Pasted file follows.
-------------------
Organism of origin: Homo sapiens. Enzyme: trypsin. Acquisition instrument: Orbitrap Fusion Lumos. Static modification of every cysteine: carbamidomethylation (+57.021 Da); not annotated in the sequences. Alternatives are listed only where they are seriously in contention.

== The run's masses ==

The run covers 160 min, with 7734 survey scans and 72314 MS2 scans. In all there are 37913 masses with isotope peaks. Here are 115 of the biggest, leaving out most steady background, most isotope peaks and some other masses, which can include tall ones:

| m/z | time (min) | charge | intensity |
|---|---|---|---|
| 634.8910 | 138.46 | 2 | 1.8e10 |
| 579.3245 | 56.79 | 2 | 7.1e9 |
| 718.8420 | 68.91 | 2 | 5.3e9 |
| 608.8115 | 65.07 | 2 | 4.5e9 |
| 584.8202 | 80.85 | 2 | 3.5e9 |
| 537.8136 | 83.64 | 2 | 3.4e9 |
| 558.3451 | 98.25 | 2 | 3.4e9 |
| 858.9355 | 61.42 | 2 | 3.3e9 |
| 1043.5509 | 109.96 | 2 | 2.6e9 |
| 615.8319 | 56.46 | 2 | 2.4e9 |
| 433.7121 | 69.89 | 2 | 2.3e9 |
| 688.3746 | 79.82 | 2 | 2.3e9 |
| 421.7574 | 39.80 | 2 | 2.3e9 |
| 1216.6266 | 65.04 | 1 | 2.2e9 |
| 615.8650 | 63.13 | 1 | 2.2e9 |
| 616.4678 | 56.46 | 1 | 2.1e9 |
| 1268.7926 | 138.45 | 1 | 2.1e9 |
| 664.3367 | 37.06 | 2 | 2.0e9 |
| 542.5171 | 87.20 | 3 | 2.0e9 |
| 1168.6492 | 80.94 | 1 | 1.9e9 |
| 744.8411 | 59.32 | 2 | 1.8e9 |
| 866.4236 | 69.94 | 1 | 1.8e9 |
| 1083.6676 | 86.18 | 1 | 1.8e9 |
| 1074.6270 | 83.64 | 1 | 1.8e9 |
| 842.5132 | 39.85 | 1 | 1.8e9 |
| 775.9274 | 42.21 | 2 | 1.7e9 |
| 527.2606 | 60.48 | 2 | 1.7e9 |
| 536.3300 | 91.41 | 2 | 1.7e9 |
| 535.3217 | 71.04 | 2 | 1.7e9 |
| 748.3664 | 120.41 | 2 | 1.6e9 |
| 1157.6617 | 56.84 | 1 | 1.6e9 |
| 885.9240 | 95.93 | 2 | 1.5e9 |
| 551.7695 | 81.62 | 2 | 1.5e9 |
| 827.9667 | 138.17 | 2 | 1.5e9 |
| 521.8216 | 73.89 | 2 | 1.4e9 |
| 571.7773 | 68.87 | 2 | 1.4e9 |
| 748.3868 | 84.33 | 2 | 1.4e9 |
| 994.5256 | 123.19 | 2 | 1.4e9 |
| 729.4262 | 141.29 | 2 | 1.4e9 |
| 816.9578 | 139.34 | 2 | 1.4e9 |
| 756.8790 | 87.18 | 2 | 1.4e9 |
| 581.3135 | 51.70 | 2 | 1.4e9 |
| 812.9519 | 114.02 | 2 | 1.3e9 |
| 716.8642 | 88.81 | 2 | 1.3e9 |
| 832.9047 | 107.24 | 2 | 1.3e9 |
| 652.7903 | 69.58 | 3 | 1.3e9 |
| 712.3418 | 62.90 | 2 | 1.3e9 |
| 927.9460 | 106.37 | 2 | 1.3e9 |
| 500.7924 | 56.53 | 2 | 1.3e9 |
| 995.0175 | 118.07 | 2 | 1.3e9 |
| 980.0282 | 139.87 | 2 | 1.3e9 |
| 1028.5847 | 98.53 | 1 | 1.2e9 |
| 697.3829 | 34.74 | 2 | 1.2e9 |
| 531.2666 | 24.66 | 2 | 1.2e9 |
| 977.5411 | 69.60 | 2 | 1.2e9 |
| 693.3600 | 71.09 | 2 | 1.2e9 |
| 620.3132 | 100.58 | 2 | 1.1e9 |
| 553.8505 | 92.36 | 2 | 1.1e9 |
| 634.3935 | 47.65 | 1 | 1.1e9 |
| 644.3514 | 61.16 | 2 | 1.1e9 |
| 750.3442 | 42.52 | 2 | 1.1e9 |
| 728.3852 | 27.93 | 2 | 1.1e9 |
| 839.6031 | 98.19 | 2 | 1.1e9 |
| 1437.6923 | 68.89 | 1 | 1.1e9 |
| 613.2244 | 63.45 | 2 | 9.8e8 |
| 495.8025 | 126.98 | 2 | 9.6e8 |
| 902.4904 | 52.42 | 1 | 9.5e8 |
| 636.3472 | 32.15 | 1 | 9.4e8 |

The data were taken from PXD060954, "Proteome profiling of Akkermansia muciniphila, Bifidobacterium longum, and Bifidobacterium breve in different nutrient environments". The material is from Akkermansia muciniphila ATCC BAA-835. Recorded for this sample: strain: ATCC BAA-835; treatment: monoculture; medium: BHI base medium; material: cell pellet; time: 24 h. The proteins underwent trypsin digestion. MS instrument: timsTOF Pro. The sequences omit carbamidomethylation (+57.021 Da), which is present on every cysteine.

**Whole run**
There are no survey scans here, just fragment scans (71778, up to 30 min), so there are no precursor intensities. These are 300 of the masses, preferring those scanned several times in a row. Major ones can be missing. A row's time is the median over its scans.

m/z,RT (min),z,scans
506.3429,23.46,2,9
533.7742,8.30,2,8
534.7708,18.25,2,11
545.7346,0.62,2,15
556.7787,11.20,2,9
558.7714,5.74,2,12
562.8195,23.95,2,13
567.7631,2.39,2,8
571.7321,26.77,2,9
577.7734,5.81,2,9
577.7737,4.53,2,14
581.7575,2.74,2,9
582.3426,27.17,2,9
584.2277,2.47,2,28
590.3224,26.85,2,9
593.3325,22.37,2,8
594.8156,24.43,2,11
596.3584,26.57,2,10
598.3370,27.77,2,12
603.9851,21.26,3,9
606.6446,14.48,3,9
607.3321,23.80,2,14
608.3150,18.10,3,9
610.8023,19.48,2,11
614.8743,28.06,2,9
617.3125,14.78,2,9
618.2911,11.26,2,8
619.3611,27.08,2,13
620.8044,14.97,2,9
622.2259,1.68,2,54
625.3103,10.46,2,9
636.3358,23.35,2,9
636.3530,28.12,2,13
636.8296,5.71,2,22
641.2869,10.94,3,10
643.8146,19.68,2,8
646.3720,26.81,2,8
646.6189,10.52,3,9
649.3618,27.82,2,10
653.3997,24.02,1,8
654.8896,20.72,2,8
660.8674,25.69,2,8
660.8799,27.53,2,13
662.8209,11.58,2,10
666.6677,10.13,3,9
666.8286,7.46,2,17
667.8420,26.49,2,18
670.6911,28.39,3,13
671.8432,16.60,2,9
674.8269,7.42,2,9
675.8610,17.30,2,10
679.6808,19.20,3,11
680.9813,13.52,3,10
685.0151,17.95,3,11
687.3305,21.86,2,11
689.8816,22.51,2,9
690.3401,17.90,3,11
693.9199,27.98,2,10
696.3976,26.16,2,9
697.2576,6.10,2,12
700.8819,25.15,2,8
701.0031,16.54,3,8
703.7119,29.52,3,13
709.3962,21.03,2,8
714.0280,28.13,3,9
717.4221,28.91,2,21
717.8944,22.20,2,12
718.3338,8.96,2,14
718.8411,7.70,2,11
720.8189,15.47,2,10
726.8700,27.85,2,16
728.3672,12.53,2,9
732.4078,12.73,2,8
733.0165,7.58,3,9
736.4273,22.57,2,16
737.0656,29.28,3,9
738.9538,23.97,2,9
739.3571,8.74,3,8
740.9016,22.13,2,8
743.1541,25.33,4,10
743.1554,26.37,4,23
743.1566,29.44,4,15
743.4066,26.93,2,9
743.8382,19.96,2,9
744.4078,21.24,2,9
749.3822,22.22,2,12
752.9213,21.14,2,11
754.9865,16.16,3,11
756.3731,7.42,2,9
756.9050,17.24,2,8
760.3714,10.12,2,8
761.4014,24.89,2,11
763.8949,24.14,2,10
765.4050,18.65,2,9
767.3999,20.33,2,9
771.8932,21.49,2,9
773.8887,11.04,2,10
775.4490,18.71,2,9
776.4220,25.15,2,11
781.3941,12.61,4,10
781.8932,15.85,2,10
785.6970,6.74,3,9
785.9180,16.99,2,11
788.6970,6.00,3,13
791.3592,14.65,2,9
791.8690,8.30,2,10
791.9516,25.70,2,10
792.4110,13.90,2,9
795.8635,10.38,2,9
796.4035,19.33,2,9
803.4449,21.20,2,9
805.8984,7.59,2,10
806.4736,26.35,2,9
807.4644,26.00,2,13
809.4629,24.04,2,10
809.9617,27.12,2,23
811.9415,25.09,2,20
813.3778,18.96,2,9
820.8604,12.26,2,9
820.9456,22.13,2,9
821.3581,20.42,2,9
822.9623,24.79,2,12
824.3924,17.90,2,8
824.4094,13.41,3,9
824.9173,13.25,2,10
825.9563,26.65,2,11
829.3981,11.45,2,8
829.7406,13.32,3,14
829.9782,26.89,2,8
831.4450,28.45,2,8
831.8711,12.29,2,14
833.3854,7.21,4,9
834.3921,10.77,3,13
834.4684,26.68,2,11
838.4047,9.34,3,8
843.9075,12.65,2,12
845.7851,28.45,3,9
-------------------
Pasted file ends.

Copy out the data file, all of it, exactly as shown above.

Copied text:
Organism of origin: Homo sapiens. Enzyme: trypsin. Acquisition instrument: Orbitrap Fusion Lumos. Static modification of every cysteine: carbamidomethylation (+57.021 Da); not annotated in the sequences. Alternatives are listed only where they are seriously in contention.

== The run's masses ==

The run covers 160 min, with 7734 survey scans and 72314 MS2 scans. In all there are 37913 masses with isotope peaks. Here are 115 of the biggest, leaving out most steady background, most isotope peaks and some other masses, which can include tall ones:

| m/z | time (min) | charge | intensity |
|---|---|---|---|
| 634.8910 | 138.46 | 2 | 1.8e10 |
| 579.3245 | 56.79 | 2 | 7.1e9 |
| 718.8420 | 68.91 | 2 | 5.3e9 |
| 608.8115 | 65.07 | 2 | 4.5e9 |
| 584.8202 | 80.85 | 2 | 3.5e9 |
| 537.8136 | 83.64 | 2 | 3.4e9 |
| 558.3451 | 98.25 | 2 | 3.4e9 |
| 858.9355 | 61.42 | 2 | 3.3e9 |
| 1043.5509 | 109.96 | 2 | 2.6e9 |
| 615.8319 | 56.46 | 2 | 2.4e9 |
| 433.7121 | 69.89 | 2 | 2.3e9 |
| 688.3746 | 79.82 | 2 | 2.3e9 |
| 421.7574 | 39.80 | 2 | 2.3e9 |
| 1216.6266 | 65.04 | 1 | 2.2e9 |
| 615.8650 | 63.13 | 1 | 2.2e9 |
| 616.4678 | 56.46 | 1 | 2.1e9 |
| 1268.7926 | 138.45 | 1 | 2.1e9 |
| 664.3367 | 37.06 | 2 | 2.0e9 |
| 542.5171 | 87.20 | 3 | 2.0e9 |
| 1168.6492 | 80.94 | 1 | 1.9e9 |
| 744.8411 | 59.32 | 2 | 1.8e9 |
| 866.4236 | 69.94 | 1 | 1.8e9 |
| 1083.6676 | 86.18 | 1 | 1.8e9 |
| 1074.6270 | 83.64 | 1 | 1.8e9 |
| 842.5132 | 39.85 | 1 | 1.8e9 |
| 775.9274 | 42.21 | 2 | 1.7e9 |
| 527.2606 | 60.48 | 2 | 1.7e9 |
| 536.3300 | 91.41 | 2 | 1.7e9 |
| 535.3217 | 71.04 | 2 | 1.7e9 |
| 748.3664 | 120.41 | 2 | 1.6e9 |
| 1157.6617 | 56.84 | 1 | 1.6e9 |
| 885.9240 | 95.93 | 2 | 1.5e9 |
| 551.7695 | 81.62 | 2 | 1.5e9 |
| 827.9667 | 138.17 | 2 | 1.5e9 |
| 521.8216 | 73.89 | 2 | 1.4e9 |
| 571.7773 | 68.87 | 2 | 1.4e9 |
| 748.3868 | 84.33 | 2 | 1.4e9 |
| 994.5256 | 123.19 | 2 | 1.4e9 |
| 729.4262 | 141.29 | 2 | 1.4e9 |
| 816.9578 | 139.34 | 2 | 1.4e9 |
| 756.8790 | 87.18 | 2 | 1.4e9 |
| 581.3135 | 51.70 | 2 | 1.4e9 |
| 812.9519 | 114.02 | 2 | 1.3e9 |
| 716.8642 | 88.81 | 2 | 1.3e9 |
| 832.9047 | 107.24 | 2 | 1.3e9 |
| 652.7903 | 69.58 | 3 | 1.3e9 |
| 712.3418 | 62.90 | 2 | 1.3e9 |
| 927.9460 | 106.37 | 2 | 1.3e9 |
| 500.7924 | 56.53 | 2 | 1.3e9 |
| 995.0175 | 118.07 | 2 | 1.3e9 |
| 980.0282 | 139.87 | 2 | 1.3e9 |
| 1028.5847 | 98.53 | 1 | 1.2e9 |
| 697.3829 | 34.74 | 2 | 1.2e9 |
| 531.2666 | 24.66 | 2 | 1.2e9 |
| 977.5411 | 69.60 | 2 | 1.2e9 |
| 693.3600 | 71.09 | 2 | 1.2e9 |
| 620.3132 | 100.58 | 2 | 1.1e9 |
| 553.8505 | 92.36 | 2 | 1.1e9 |
| 634.3935 | 47.65 | 1 | 1.1e9 |
| 644.3514 | 61.16 | 2 | 1.1e9 |
| 750.3442 | 42.52 | 2 | 1.1e9 |
| 728.3852 | 27.93 | 2 | 1.1e9 |
| 839.6031 | 98.19 | 2 | 1.1e9 |
| 1437.6923 | 68.89 | 1 | 1.1e9 |
| 613.2244 | 63.45 | 2 | 9.8e8 |
| 495.8025 | 126.98 | 2 | 9.6e8 |
| 902.4904 | 52.42 | 1 | 9.5e8 |
| 636.3472 | 32.15 | 1 | 9.4e8 |

The data were taken from PXD060954, "Proteome profiling of Akkermansia muciniphila, Bifidobacterium longum, and Bifidobacterium breve in different nutrient environments". The material is from Akkermansia muciniphila ATCC BAA-835. Recorded for this sample: strain: ATCC BAA-835; treatment: monoculture; medium: BHI base medium; material: cell pellet; time: 24 h. The proteins underwent trypsin digestion. MS instrument: timsTOF Pro. The sequences omit carbamidomethylation (+57.021 Da), which is present on every cysteine.

**Whole run**
There are no survey scans here, just fragment scans (71778, up to 30 min), so there are no precursor intensities. These are 300 of the masses, preferring those scanned several times in a row. Major ones can be missing. A row's time is the median over its scans.

m/z,RT (min),z,scans
506.3429,23.46,2,9
533.7742,8.30,2,8
534.7708,18.25,2,11
545.7346,0.62,2,15
556.7787,11.20,2,9
558.7714,5.74,2,12
562.8195,23.95,2,13
567.7631,2.39,2,8
571.7321,26.77,2,9
577.7734,5.81,2,9
577.7737,4.53,2,14
581.7575,2.74,2,9
582.3426,27.17,2,9
584.2277,2.47,2,28
590.3224,26.85,2,9
593.3325,22.37,2,8
594.8156,24.43,2,11
596.3584,26.57,2,10
598.3370,27.77,2,12
603.9851,21.26,3,9
606.6446,14.48,3,9
607.3321,23.80,2,14
608.3150,18.10,3,9
610.8023,19.48,2,11
614.8743,28.06,2,9
617.3125,14.78,2,9
618.2911,11.26,2,8
619.3611,27.08,2,13
620.8044,14.97,2,9
622.2259,1.68,2,54
625.3103,10.46,2,9
636.3358,23.35,2,9
636.3530,28.12,2,13
636.8296,5.71,2,22
641.2869,10.94,3,10
643.8146,19.68,2,8
646.3720,26.81,2,8
646.6189,10.52,3,9
649.3618,27.82,2,10
653.3997,24.02,1,8
654.8896,20.72,2,8
660.8674,25.69,2,8
660.8799,27.53,2,13
662.8209,11.58,2,10
666.6677,10.13,3,9
666.8286,7.46,2,17
667.8420,26.49,2,18
670.6911,28.39,3,13
671.8432,16.60,2,9
674.8269,7.42,2,9
675.8610,17.30,2,10
679.6808,19.20,3,11
680.9813,13.52,3,10
685.0151,17.95,3,11
687.3305,21.86,2,11
689.8816,22.51,2,9
690.3401,17.90,3,11
693.9199,27.98,2,10
696.3976,26.16,2,9
697.2576,6.10,2,12
700.8819,25.15,2,8
701.0031,16.54,3,8
703.7119,29.52,3,13
709.3962,21.03,2,8
714.0280,28.13,3,9
717.4221,28.91,2,21
717.8944,22.20,2,12
718.3338,8.96,2,14
718.8411,7.70,2,11
720.8189,15.47,2,10
726.8700,27.85,2,16
728.3672,12.53,2,9
732.4078,12.73,2,8
733.0165,7.58,3,9
736.4273,22.57,2,16
737.0656,29.28,3,9
738.9538,23.97,2,9
739.3571,8.74,3,8
740.9016,22.13,2,8
743.1541,25.33,4,10
743.1554,26.37,4,23
743.1566,29.44,4,15
743.4066,26.93,2,9
743.8382,19.96,2,9
744.4078,21.24,2,9
749.3822,22.22,2,12
752.9213,21.14,2,11
754.9865,16.16,3,11
756.3731,7.42,2,9
756.9050,17.24,2,8
760.3714,10.12,2,8
761.4014,24.89,2,11
763.8949,24.14,2,10
765.4050,18.65,2,9
767.3999,20.33,2,9
771.8932,21.49,2,9
773.8887,11.04,2,10
775.4490,18.71,2,9
776.4220,25.15,2,11
781.3941,12.61,4,10
781.8932,15.85,2,10
785.6970,6.74,3,9
785.9180,16.99,2,11
788.6970,6.00,3,13
791.3592,14.65,2,9
791.8690,8.30,2,10
791.9516,25.70,2,10
792.4110,13.90,2,9
795.8635,10.38,2,9
796.4035,19.33,2,9
803.4449,21.20,2,9
805.8984,7.59,2,10
806.4736,26.35,2,9
807.4644,26.00,2,13
809.4629,24.04,2,10
809.9617,27.12,2,23
811.9415,25.09,2,20
813.3778,18.96,2,9
820.8604,12.26,2,9
820.9456,22.13,2,9
821.3581,20.42,2,9
822.9623,24.79,2,12
824.3924,17.90,2,8
824.4094,13.41,3,9
824.9173,13.25,2,10
825.9563,26.65,2,11
829.3981,11.45,2,8
829.7406,13.32,3,14
829.9782,26.89,2,8
831.4450,28.45,2,8
831.8711,12.29,2,14
833.3854,7.21,4,9
834.3921,10.77,3,13
834.4684,26.68,2,11
838.4047,9.34,3,8
843.9075,12.65,2,12
845.7851,28.45,3,9